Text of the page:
Pinsteps. Ezel Museum, Jaffa Tel Aviv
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The building in which the current museum is located was built in 1900 by a Jewish entrepreneur who settled in Jaffa in the new, only developing outside the city walls, Manshie. After his death, the house was acquired by an Arab family and was used interchangeably for residential, industrial and commercial purposes. After the Jewish pogrom perpetrated by the Arabs in Jaffa in 1929, the attic of the building was rented by a Jewish family who fled from Jaffa. During the great Arab uprising in 1936, the British decided to raze some of the most explosive areas in Jaffa, relocating its Arab inhabitants to homes in Manshia. Arabs settled in this building, and the Jewish family living in the attic was no longer able to live in it. The British destroyed a large part of Jaffa, finally crushing the Arab uprising in 1939, and the Manshia region became the most hostile to both the British and the Jews of Tel Aviv. In the first months of the war of independence, the front line between the Jews of Tel Aviv and the Arabs of Jaffa passed between the Neve Tzedek quarter and Menasha quarter. The building, which later became a museum, was part of the Arabs' fortification line. During Passover in 1948, Ezel launched a campaign to eliminate this Jaffa resistance enclave, during which 41 soldiers were killed and 82 wounded. Next to the museum building was the last Arab outpost, which fell into the hands of Irgun, which paved the way for the surrender of the Manshia region and all of Jaffa. For many years the entire territory of Manshia and Jaffa lay in ruins. In the late 1970s, when it was decided to clear the rubble of the ruined area, members of the former Etzel organization turned to the municipality of Tel Aviv with a request to create a memorial complex that would perpetuate the memory of their comrades who died in battle. The museum was named the museum of Amihai [Gidi] Faglin ”, which was a military officer of Irgun, and, more simply, the museum became known as“ Beit Gidi ”. Architects Amnon Niv, Amnon Schwartz and Danny Schwartz restored a part of the stone building and integrated it in 1983 into a modern structure. Translated with Google Translate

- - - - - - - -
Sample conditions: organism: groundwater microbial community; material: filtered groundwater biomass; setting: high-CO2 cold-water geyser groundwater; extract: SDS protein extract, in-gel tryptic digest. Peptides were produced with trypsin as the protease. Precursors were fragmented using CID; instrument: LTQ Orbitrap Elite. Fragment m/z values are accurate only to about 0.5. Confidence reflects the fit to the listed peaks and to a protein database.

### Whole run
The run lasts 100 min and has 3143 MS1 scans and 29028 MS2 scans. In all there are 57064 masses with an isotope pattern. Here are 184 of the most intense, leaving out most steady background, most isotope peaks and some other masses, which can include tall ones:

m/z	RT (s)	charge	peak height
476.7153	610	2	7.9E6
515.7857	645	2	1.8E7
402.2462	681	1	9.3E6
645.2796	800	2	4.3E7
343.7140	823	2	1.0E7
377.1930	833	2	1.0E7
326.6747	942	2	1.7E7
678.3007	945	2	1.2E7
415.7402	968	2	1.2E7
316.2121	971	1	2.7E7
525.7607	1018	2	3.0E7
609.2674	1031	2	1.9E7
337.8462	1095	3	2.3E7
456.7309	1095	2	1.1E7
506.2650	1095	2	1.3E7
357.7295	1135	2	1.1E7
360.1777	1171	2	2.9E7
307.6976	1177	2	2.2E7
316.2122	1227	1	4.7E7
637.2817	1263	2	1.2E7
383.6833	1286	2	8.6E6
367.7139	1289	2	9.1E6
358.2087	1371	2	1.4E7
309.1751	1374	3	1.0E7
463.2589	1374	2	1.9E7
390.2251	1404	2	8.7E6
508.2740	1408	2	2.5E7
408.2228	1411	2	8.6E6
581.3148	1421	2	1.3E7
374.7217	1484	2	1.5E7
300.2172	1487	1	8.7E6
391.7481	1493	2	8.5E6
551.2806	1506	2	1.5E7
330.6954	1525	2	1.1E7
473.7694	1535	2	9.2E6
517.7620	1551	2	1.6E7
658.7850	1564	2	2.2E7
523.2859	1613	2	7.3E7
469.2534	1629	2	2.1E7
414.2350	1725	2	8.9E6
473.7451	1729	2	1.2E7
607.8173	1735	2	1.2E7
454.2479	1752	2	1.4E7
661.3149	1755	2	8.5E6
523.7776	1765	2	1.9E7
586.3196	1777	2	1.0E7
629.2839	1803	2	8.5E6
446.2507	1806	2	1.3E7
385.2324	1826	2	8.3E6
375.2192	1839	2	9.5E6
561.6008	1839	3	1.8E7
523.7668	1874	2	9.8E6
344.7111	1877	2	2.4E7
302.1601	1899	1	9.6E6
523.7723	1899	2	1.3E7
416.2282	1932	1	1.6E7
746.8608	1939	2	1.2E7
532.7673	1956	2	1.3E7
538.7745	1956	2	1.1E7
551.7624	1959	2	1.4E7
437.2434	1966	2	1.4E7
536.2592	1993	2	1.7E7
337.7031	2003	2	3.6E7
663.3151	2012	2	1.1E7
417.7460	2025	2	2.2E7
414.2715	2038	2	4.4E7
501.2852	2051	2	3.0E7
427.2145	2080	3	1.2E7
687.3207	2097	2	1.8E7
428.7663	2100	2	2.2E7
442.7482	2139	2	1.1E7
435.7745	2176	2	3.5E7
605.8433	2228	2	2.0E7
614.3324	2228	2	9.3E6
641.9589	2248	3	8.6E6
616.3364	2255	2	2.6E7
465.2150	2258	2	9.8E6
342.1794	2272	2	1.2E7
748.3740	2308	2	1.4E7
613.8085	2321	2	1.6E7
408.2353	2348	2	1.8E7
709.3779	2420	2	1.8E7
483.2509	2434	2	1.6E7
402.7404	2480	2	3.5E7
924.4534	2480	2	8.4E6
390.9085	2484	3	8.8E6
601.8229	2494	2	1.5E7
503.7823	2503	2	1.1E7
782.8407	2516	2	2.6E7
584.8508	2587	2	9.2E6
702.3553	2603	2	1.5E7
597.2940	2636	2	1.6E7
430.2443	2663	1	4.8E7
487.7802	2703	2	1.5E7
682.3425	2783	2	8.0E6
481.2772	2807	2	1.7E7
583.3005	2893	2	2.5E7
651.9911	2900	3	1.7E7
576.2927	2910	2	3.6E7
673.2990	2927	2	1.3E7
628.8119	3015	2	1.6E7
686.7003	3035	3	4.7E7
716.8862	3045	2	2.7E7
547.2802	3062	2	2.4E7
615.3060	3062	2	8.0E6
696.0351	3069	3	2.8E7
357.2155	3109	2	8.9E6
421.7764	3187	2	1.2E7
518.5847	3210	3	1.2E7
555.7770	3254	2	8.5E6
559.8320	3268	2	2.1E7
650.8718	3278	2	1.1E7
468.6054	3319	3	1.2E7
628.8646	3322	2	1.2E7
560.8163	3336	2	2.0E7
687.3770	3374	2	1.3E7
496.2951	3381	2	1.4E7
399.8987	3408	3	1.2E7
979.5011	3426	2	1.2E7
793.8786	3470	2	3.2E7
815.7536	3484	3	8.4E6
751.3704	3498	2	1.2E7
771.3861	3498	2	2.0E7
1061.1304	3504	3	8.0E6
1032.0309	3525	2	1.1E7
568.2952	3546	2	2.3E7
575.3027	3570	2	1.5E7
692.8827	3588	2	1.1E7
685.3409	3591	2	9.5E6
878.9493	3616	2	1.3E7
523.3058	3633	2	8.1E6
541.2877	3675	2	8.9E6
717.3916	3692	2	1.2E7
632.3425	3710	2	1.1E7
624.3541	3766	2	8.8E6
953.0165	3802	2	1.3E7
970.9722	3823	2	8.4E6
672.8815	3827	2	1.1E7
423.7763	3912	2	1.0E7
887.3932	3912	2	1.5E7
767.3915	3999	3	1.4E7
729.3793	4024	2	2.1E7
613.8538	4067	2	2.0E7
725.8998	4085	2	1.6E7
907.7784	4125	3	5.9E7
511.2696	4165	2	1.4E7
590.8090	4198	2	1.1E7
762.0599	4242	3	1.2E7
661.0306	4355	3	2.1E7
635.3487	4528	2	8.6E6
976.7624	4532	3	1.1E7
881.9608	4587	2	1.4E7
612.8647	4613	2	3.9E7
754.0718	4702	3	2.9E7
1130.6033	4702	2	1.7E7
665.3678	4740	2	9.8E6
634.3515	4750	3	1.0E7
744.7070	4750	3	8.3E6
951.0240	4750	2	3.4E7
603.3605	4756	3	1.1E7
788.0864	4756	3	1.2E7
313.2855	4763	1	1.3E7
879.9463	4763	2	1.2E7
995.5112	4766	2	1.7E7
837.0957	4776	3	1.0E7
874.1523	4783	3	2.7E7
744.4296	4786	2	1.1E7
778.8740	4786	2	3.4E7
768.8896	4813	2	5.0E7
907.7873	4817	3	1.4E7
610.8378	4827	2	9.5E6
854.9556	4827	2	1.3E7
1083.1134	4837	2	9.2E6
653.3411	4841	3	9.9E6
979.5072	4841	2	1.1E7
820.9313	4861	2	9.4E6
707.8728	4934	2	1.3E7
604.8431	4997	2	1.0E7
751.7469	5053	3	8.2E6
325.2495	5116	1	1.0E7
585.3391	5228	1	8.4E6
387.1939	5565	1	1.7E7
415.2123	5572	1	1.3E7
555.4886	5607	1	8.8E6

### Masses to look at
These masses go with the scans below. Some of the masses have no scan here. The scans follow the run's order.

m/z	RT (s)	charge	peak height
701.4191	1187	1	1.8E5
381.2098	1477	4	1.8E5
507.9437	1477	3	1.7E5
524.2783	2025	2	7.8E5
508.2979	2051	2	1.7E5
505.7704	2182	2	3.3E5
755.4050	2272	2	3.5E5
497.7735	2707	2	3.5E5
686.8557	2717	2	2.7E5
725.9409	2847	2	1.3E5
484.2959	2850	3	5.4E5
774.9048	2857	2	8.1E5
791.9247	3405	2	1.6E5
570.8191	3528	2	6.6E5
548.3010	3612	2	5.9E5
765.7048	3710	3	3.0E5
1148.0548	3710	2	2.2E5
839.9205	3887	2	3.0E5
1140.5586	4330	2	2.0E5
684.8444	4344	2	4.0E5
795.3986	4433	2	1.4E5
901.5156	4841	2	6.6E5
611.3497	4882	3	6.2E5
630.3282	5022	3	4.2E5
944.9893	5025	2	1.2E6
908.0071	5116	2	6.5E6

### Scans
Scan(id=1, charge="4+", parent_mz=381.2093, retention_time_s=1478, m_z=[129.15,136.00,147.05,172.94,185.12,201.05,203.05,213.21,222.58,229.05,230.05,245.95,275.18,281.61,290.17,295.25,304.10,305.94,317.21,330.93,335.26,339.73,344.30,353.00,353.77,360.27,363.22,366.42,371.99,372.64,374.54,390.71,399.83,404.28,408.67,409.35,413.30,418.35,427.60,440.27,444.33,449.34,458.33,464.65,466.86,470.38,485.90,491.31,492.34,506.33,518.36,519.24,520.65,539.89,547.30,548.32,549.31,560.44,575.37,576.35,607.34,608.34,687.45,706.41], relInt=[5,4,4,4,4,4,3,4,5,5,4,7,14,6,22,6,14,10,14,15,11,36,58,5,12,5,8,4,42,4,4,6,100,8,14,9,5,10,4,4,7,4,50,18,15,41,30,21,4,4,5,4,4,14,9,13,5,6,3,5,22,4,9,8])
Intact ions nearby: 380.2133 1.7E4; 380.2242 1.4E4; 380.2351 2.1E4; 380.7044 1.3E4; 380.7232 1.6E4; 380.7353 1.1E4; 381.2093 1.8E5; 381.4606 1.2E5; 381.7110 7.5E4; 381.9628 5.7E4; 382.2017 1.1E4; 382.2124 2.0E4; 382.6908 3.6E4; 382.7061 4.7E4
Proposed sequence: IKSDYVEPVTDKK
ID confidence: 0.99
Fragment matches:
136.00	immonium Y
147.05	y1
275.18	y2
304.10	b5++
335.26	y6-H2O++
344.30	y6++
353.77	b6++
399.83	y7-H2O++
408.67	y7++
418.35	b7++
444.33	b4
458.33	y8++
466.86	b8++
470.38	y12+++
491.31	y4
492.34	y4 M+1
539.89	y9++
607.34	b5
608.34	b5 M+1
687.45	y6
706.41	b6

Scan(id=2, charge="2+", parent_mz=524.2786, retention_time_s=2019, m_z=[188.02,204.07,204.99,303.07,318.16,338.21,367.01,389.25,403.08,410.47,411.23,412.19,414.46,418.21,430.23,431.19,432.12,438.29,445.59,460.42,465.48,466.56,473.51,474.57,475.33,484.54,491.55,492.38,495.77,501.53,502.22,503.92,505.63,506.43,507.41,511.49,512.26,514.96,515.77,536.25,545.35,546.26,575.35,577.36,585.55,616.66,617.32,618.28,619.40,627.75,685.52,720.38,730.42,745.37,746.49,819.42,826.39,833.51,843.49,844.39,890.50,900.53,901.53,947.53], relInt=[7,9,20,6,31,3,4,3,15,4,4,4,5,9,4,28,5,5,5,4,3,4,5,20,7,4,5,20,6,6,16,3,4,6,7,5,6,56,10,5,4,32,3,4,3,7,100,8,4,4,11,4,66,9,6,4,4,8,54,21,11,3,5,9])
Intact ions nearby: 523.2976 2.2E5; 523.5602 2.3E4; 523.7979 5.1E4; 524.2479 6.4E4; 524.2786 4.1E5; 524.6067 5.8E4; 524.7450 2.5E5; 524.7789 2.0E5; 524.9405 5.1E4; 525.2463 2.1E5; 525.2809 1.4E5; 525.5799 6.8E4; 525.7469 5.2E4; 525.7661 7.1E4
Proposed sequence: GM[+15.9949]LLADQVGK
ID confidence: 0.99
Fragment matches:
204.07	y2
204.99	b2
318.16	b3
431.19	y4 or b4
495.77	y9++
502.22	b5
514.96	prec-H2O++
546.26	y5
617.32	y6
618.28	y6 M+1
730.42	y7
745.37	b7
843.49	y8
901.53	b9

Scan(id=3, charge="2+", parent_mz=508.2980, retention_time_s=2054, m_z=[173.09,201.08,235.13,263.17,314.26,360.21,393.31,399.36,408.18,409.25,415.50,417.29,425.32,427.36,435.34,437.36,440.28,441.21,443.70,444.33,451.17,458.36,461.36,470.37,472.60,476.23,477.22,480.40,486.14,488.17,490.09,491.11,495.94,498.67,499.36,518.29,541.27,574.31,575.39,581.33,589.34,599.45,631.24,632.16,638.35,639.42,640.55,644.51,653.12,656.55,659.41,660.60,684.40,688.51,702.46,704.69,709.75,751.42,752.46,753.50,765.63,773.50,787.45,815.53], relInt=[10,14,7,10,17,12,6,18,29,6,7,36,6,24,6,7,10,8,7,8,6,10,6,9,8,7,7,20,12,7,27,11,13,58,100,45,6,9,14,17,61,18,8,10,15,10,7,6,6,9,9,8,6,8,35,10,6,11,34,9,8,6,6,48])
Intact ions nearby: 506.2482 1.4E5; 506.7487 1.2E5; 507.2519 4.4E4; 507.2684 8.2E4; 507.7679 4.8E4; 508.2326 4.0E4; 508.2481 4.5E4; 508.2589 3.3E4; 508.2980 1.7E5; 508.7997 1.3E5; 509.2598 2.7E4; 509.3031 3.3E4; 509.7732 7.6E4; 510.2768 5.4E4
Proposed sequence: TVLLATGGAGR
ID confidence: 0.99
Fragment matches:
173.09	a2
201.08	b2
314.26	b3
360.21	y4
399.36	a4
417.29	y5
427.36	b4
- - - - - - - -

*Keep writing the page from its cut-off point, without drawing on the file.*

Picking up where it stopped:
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Evgeny Praisman
Tel Aviv from its beginning back to Jaffa

One of the most interesting pages in the history of Tel Aviv and Jaffa is the relationship of cities throughout the twentieth century. Jaffa has been a large port city for centuries, and Tel Aviv was only conceived in 1909. The first railway in Palestine was built between Jaffa and Jerusalem when Tel Aviv was not yet there. The Manshia quarter - at the junction of Jaffa and Tel Aviv - ceased to exist during the war for the Independence of Israel. Jaffa became part of the booming Tel Aviv, but retained its identity. All these stories will be told by the route from Mitham aTahan - the old railway station, across the Manshia embankment to ancient Jaffa to the top of the hill of Abrashi Park, where today the most beautiful and most famous view of Tel Aviv and Jaffa opens. Translated with Google Translate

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